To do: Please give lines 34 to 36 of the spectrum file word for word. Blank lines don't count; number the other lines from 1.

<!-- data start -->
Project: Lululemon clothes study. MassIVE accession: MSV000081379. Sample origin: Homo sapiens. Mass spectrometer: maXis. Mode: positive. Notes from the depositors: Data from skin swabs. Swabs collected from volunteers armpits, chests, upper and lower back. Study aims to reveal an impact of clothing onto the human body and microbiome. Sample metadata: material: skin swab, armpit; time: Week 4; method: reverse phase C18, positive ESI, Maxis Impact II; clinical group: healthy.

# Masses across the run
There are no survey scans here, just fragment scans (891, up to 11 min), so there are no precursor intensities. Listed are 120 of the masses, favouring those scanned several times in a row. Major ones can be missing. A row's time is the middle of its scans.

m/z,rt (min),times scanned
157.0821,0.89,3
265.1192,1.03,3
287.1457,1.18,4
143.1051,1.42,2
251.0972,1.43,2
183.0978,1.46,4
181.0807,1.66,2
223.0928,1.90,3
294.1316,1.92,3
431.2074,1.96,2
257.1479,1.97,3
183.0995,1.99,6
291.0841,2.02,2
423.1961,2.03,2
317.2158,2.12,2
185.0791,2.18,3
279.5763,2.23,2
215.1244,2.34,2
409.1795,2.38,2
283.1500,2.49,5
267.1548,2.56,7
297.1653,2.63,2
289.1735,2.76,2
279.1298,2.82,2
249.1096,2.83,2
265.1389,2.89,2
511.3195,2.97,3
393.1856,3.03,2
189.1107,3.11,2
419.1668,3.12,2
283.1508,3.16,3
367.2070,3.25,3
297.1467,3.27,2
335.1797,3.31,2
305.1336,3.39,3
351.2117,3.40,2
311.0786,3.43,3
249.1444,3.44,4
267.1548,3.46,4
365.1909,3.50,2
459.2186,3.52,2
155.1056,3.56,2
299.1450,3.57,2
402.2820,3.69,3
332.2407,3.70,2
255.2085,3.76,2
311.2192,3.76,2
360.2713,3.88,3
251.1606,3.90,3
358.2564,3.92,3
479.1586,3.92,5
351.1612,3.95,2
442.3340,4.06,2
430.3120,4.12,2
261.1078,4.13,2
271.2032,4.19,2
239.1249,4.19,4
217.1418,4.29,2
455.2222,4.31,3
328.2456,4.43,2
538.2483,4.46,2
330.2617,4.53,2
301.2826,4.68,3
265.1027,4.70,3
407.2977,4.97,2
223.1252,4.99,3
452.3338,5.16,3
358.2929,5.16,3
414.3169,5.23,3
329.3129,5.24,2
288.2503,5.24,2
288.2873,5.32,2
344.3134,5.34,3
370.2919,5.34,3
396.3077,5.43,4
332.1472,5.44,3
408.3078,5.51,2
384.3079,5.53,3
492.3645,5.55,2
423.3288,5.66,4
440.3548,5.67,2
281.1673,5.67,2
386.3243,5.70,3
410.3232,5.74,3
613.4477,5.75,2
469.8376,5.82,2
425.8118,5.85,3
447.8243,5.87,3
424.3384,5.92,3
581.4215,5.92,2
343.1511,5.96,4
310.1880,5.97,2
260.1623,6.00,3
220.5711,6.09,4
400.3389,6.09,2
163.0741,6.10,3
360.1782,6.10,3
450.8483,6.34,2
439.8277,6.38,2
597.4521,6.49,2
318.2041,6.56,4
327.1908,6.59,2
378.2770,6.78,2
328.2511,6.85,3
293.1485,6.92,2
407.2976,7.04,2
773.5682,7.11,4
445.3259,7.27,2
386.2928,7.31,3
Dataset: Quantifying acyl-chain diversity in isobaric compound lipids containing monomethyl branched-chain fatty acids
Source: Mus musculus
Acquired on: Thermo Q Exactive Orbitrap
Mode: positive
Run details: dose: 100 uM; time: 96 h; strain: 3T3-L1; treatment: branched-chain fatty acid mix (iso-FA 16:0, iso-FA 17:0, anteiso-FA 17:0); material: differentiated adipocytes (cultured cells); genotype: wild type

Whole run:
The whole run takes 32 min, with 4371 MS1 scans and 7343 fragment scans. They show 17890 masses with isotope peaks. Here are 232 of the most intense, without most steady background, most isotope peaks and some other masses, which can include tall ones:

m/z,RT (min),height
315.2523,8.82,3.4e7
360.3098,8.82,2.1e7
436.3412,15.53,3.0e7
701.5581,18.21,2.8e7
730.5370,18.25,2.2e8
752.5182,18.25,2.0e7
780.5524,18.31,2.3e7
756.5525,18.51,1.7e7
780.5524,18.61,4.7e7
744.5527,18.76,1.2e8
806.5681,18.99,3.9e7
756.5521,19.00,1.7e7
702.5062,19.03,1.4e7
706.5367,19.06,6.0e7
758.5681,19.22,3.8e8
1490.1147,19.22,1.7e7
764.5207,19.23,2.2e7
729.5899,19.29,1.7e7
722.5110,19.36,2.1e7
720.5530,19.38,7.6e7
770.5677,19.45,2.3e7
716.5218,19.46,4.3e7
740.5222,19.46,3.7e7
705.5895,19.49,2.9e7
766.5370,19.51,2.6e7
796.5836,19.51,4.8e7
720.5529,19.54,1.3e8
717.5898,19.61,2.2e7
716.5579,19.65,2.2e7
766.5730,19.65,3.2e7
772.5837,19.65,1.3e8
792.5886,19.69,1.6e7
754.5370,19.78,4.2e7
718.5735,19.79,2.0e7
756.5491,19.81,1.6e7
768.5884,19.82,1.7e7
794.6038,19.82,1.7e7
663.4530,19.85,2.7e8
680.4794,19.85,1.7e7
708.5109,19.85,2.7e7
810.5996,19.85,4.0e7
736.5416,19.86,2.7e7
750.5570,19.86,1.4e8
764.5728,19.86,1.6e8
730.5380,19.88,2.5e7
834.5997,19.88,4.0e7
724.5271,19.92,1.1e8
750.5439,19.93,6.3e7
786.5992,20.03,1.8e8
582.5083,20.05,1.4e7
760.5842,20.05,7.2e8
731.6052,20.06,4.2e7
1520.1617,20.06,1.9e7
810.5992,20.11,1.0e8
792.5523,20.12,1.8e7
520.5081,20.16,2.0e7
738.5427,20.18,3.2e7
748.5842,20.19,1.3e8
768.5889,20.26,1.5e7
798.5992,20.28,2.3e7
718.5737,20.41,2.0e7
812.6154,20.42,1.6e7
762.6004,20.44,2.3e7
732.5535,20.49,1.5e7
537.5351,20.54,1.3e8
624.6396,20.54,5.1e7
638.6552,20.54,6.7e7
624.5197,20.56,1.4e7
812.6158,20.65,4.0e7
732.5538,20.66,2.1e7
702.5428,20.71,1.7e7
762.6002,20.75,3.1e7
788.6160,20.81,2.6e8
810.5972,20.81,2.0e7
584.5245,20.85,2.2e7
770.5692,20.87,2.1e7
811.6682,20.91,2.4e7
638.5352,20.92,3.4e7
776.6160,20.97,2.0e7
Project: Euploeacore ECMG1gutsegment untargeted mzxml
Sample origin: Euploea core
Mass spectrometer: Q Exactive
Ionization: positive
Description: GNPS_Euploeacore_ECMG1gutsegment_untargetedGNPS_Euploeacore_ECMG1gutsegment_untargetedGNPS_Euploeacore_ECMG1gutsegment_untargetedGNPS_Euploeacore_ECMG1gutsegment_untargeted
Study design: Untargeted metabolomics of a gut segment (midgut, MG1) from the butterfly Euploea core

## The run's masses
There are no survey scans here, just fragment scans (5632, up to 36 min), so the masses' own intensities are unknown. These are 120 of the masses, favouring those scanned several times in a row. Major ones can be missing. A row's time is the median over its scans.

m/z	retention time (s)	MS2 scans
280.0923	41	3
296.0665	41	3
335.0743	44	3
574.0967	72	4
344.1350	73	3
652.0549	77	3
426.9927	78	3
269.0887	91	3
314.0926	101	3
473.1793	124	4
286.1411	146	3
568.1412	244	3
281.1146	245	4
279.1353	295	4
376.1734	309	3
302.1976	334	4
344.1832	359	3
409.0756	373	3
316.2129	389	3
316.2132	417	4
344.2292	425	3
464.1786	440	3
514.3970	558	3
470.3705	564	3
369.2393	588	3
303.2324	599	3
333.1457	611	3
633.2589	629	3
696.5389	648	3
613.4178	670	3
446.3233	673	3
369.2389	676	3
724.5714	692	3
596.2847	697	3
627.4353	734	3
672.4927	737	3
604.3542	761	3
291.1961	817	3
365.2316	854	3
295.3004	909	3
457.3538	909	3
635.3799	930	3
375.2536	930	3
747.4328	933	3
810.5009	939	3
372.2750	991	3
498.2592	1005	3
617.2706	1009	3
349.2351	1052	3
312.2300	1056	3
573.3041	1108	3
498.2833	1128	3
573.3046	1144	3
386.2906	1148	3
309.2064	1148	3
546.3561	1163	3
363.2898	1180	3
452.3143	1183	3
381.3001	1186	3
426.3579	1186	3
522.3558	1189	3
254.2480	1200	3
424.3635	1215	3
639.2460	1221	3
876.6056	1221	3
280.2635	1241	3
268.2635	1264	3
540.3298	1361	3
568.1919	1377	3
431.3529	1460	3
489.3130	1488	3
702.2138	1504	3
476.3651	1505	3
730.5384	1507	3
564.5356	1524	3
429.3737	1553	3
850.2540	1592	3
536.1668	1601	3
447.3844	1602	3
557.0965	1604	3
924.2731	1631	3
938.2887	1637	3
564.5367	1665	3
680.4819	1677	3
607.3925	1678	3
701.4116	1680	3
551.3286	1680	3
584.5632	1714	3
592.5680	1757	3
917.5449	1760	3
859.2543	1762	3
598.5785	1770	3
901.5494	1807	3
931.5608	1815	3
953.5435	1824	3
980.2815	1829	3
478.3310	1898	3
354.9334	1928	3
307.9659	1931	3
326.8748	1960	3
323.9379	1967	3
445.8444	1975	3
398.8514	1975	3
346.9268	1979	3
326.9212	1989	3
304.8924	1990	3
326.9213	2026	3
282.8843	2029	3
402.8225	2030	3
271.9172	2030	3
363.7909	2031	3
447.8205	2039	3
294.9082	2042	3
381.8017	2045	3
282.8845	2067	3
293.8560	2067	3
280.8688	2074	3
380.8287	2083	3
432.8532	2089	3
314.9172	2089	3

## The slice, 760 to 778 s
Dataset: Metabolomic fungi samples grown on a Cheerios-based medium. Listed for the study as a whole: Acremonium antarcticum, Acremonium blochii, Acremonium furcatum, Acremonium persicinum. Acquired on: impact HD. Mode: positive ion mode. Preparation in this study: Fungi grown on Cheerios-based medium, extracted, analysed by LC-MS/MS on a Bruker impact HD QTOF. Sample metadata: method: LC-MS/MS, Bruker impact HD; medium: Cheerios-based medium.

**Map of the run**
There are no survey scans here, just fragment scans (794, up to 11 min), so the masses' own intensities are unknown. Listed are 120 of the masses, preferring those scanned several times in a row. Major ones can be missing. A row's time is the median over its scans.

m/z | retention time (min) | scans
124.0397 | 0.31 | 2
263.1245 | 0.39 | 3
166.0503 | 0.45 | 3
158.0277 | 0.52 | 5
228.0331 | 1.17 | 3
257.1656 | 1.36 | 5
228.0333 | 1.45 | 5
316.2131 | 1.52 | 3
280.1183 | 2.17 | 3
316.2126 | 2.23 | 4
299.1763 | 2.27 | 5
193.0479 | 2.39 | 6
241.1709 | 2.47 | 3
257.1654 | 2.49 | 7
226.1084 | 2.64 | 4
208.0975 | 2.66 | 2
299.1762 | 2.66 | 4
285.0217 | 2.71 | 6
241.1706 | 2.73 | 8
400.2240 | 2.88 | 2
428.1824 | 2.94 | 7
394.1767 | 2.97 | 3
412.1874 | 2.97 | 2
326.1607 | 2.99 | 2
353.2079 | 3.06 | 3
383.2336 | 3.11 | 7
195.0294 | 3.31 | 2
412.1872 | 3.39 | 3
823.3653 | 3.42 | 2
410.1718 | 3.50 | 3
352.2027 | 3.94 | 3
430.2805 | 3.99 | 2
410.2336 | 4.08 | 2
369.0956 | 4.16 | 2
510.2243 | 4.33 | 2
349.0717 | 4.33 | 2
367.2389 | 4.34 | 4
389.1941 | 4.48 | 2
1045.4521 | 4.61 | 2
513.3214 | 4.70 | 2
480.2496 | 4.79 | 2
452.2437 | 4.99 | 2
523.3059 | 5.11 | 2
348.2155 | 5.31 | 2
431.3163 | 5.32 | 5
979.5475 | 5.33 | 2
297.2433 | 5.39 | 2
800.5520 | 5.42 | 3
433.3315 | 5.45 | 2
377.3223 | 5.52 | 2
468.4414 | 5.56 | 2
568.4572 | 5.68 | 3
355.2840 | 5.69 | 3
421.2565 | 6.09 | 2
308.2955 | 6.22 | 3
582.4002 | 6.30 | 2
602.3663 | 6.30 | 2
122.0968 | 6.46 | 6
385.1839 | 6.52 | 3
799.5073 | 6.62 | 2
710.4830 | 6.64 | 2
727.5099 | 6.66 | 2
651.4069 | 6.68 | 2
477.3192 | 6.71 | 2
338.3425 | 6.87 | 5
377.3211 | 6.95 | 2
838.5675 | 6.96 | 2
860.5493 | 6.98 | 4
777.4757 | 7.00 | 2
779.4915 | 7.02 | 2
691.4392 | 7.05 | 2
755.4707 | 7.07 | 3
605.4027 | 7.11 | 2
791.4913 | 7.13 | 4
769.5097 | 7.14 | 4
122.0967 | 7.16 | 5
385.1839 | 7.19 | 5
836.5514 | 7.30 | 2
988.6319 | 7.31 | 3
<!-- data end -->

419.1668,3.12,2
283.1508,3.16,3
367.2070,3.25,3